(Santiago) - Chile's record on freedom of expression has improved little since the end of military rule, Human Rights Watch charged in a report released today.

Although the country has made great progress in prosecuting the abuses of the Pinochet dictatorship, the same repressive defamation laws that the military regime regularly employed against its critics are still in use.  

Chile is unique among Latin American democracies in considering "contempt of authority" to be a crime against state security, meriting up to five years' imprisonment. Last month, Gen. Hernán Gabrielli Rojas, the acting chief of the air force, initiated a prosecution under the notorious State Security Law, against three former political prisoners who alleged that Gabrielli participated in their torture just after the September 1973 military coup.  

"Chile trails the continent on freedom of expression," said José Miguel Vivanco, executive director of Human Rights Watch's Americas division. "At this pivotal moment in Chile's history, when the truth about past atrocities is coming fully to light, it is unthinkable that these laws continue to constrain the public debate."  
 
The 45-page Human Rights Watch report, Progress Stalled: Setbacks in Freedom of Expression Reform in Chile, calls on the Chilean legislature to repeal provisions of the State Security Law that criminalize speech, as well as to pass other much-needed free expression reforms. Although it has been over a decade since the end of military rule in Chile, reform legislation still languishes in Congress.  
 
The criminal codes of eighteen Latin American countries have similar provisions criminalizing "contempt of authority" (known in Spanish as "desacato"). Yet Chile's laws are more repressive in nature and scope, and are used more frequently, whereas in other countries the laws are rarely if ever applied.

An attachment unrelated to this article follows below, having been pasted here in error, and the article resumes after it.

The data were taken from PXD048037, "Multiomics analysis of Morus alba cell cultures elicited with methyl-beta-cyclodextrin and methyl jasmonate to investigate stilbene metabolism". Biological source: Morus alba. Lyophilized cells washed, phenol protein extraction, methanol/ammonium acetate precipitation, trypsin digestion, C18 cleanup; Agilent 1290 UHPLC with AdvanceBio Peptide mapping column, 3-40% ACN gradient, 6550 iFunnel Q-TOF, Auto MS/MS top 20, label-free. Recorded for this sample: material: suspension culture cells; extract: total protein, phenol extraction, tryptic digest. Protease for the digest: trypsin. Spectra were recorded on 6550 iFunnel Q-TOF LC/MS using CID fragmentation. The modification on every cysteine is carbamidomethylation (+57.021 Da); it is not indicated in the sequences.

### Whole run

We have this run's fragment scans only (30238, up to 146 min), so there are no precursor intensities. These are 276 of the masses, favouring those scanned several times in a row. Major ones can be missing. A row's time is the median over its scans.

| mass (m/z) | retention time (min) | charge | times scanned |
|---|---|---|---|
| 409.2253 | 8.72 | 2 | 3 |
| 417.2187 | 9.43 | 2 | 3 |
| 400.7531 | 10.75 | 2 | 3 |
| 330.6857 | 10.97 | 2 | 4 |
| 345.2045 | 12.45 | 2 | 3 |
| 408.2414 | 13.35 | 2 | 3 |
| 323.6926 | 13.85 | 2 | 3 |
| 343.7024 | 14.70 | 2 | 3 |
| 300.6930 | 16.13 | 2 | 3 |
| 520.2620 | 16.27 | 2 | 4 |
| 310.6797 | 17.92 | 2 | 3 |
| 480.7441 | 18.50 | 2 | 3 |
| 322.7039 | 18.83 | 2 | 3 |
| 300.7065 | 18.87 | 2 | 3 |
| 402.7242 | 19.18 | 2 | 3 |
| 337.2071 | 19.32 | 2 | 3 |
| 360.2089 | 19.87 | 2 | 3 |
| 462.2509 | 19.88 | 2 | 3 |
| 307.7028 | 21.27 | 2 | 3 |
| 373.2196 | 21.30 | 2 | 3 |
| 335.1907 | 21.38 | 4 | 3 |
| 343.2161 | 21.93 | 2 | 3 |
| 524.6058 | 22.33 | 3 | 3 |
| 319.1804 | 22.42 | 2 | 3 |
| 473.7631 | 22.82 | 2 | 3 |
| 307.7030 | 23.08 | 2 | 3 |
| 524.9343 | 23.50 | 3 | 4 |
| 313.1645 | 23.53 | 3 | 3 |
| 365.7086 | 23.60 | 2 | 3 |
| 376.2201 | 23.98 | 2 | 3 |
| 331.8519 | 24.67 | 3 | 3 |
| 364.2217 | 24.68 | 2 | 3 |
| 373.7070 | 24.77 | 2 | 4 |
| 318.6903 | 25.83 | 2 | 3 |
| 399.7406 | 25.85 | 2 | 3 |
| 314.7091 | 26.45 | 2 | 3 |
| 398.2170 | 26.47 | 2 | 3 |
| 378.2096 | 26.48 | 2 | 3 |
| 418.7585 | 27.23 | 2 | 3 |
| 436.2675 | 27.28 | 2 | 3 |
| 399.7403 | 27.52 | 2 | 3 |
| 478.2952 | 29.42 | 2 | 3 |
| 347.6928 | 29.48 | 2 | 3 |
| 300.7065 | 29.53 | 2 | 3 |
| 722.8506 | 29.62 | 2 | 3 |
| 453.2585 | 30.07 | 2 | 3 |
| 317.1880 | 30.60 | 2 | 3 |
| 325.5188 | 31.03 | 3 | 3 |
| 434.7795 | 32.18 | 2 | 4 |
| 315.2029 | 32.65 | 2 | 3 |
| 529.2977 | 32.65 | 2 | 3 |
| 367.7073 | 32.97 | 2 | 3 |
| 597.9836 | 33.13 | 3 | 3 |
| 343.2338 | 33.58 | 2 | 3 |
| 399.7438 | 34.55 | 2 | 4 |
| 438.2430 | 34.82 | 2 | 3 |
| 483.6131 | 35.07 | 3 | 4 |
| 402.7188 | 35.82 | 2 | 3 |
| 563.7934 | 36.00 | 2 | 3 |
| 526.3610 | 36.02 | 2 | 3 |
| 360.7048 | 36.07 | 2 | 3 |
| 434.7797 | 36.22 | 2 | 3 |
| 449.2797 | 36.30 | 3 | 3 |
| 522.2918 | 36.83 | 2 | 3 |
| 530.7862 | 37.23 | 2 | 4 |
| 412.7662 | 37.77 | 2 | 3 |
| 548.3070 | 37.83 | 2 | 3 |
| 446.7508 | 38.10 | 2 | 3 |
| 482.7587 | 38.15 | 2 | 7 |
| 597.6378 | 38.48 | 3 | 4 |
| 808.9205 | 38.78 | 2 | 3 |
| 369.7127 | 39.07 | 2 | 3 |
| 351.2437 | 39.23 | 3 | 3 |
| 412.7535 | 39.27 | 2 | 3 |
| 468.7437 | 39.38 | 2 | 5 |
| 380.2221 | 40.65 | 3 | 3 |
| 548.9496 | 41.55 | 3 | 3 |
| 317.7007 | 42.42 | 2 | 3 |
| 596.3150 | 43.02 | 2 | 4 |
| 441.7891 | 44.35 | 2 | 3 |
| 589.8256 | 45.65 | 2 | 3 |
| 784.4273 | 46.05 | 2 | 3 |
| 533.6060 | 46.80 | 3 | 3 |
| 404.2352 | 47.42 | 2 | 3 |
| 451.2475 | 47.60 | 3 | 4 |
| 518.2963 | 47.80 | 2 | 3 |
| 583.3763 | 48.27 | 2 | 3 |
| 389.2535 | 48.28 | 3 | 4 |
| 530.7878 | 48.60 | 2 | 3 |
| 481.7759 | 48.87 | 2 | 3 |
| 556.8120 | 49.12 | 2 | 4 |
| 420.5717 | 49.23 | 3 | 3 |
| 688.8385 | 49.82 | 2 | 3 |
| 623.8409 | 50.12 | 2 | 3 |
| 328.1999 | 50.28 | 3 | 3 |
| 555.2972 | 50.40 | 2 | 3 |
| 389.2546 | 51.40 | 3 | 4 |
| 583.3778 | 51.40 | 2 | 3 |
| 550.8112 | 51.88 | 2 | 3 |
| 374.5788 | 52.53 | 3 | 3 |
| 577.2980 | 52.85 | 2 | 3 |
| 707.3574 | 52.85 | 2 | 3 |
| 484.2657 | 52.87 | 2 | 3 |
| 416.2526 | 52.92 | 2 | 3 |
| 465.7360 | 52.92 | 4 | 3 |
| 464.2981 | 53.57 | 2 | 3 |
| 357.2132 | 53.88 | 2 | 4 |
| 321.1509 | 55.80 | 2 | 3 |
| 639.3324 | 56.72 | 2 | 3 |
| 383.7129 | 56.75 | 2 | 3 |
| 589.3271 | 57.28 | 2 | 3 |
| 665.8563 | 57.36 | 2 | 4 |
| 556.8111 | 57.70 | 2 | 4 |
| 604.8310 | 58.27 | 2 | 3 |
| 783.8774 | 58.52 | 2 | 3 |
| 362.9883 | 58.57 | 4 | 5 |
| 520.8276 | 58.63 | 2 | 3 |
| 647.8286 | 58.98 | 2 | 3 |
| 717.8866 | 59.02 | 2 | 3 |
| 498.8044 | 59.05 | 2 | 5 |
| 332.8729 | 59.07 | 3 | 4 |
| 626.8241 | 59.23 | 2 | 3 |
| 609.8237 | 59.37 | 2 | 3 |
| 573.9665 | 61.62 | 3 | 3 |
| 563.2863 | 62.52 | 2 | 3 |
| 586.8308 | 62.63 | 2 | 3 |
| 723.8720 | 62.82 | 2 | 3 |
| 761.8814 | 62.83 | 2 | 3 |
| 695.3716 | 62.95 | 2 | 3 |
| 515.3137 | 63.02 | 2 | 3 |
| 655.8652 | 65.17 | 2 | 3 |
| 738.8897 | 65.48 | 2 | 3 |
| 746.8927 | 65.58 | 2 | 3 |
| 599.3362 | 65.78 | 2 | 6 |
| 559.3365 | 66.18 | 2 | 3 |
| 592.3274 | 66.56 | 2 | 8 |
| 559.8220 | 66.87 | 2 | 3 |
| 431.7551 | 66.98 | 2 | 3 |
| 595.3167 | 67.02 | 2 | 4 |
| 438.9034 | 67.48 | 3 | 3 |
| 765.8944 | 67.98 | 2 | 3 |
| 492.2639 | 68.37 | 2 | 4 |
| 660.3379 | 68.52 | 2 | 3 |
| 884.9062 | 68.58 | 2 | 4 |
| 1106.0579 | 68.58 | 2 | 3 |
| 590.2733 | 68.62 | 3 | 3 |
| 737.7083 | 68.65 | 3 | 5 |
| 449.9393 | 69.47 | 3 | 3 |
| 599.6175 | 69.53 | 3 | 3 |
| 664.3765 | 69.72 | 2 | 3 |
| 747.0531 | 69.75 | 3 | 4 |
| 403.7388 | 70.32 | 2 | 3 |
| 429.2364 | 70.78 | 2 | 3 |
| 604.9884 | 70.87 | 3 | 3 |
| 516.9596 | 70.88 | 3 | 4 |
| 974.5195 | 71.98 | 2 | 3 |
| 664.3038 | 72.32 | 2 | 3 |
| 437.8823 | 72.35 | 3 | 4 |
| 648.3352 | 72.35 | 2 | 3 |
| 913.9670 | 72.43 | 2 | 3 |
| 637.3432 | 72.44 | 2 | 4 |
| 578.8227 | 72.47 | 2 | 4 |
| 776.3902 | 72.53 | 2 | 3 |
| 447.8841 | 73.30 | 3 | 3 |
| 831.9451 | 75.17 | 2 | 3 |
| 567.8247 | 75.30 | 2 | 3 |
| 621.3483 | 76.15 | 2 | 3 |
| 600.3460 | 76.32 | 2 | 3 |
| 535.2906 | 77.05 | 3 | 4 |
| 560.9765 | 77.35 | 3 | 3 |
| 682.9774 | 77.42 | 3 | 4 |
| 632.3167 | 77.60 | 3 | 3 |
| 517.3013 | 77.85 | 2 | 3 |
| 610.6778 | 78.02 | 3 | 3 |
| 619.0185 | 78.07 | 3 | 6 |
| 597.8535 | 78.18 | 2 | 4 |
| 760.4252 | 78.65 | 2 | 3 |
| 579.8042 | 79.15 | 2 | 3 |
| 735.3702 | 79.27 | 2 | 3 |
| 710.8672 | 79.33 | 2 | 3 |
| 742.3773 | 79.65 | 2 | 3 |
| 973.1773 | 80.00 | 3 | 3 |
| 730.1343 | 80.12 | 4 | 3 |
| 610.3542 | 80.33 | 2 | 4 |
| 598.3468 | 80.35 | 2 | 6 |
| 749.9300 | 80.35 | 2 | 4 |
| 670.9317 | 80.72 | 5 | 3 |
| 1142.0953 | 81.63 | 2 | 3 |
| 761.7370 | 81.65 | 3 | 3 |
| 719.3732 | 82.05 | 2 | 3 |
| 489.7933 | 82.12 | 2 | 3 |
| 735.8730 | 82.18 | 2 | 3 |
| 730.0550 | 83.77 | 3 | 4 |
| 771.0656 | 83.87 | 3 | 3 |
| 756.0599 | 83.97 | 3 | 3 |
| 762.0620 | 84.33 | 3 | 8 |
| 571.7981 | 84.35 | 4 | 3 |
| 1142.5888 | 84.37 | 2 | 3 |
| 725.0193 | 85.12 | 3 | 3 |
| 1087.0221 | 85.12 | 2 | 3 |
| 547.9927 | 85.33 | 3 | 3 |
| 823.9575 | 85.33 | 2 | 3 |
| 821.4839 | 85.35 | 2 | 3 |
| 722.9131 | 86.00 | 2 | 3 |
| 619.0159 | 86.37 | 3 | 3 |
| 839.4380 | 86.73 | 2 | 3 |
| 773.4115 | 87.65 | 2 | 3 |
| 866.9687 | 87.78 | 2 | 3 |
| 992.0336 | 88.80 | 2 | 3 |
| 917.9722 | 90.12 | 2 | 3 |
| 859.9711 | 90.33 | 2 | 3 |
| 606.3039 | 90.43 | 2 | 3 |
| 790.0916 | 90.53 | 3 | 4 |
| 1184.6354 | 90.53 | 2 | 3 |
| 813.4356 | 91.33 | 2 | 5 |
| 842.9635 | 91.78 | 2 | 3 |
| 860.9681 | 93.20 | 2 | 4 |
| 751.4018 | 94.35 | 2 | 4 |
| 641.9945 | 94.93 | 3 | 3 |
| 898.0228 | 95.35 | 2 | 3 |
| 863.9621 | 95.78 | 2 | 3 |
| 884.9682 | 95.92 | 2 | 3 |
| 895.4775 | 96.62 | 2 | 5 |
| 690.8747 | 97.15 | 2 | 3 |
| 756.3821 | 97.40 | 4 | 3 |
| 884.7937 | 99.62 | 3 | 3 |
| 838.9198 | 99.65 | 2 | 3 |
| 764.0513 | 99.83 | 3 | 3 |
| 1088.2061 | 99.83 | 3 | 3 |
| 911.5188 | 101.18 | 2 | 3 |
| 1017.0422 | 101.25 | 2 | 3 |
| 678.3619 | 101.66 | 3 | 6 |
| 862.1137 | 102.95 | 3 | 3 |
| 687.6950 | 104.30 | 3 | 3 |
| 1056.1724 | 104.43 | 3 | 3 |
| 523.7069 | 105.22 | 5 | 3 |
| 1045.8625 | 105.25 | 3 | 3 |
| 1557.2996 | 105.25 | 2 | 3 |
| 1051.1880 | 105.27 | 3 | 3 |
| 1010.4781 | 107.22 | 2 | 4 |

Besides the prosecutions initiated by Gabrielli, Human Rights Watch knows of three other prosecutions for contempt of authority initiated so far this year. In 2000, journalist José Ale received a 541-day suspended sentence for an article summarizing criticisms of the career of former Supreme Court chief justice Servando Jordán. Although the Supreme Court upheld the sentence, President Ricardo Lagos pardoned Ale in July.  
 
Justice Jordán is also behind the prosecution in April 1999 of journalist Alejandra Matus's damning expose of corruption in the Chilean judiciary, The Black Book of Chilean Justice. Invoking the State Security Law, Jordán had the book banned in Chile. Matus herself had to leave the country to avoid detention and, in a striking commentary on Chile's archaic speech restrictions, was granted political asylum in the United States.  
 
The scandal caused in Chile by the Matus case led the government to support proposals in Congress to repeal provisions of the State Security Law that restrict freedom of expression. These amendments are part of a comprehensive press bill, which has been held up in the legislature for eight years. The bill includes other long overdue freedom of expression reforms, such as an end to judicial bans on press coverage of criminal investigations, an end to the jurisdiction of military courts over speech crimes such as "sedition," and the protection of journalists' sources.  
 
Even though the State Security Law purports to cover crimes against national security, those in office may rely on it even to silence opponents in private legal quarrels. Human Rights Watch's report describes five state security prosecutions opened by the wealthy senator and former presidential candidate Francisco Javier Errázuriz, three of them filed in February 2001. In one case, Marcos Jaramillo, a landowner with whom Errázuriz is in a dispute over the boundaries of their respective estates, spent twelve days behind bars for "insulting" the senator.  
 
Prior censorship is another problem for which Chile stands out in Latin America. Chile still has a board of film censors that includes officers of the armed forces and the police. Human Rights Watch has found, however, that most recent instances of prior censorship are the result of court decisions, not acts of the film censorship board.  
 
A case in point is the banning in 1997 of Martin Scorsese's film The Last Temptation of Christ, which Chilean judges found to have damaged Christ's honor and reputation, as well as that of his followers. In February 2001, the Inter-American Court of Human Rights ruled unanimously that Chile's prohibition on the film violated the American Convention on Human Rights. The decision was expected to give extra impetus to a bill bogged down in Congress since 1997 to eliminate film censorship, which is presently mandated in Chile's constitution.  
 
Vivanco urged the Chilean legislature, as it reconvenes for the 2001 session, to give first priority to passing a reform package.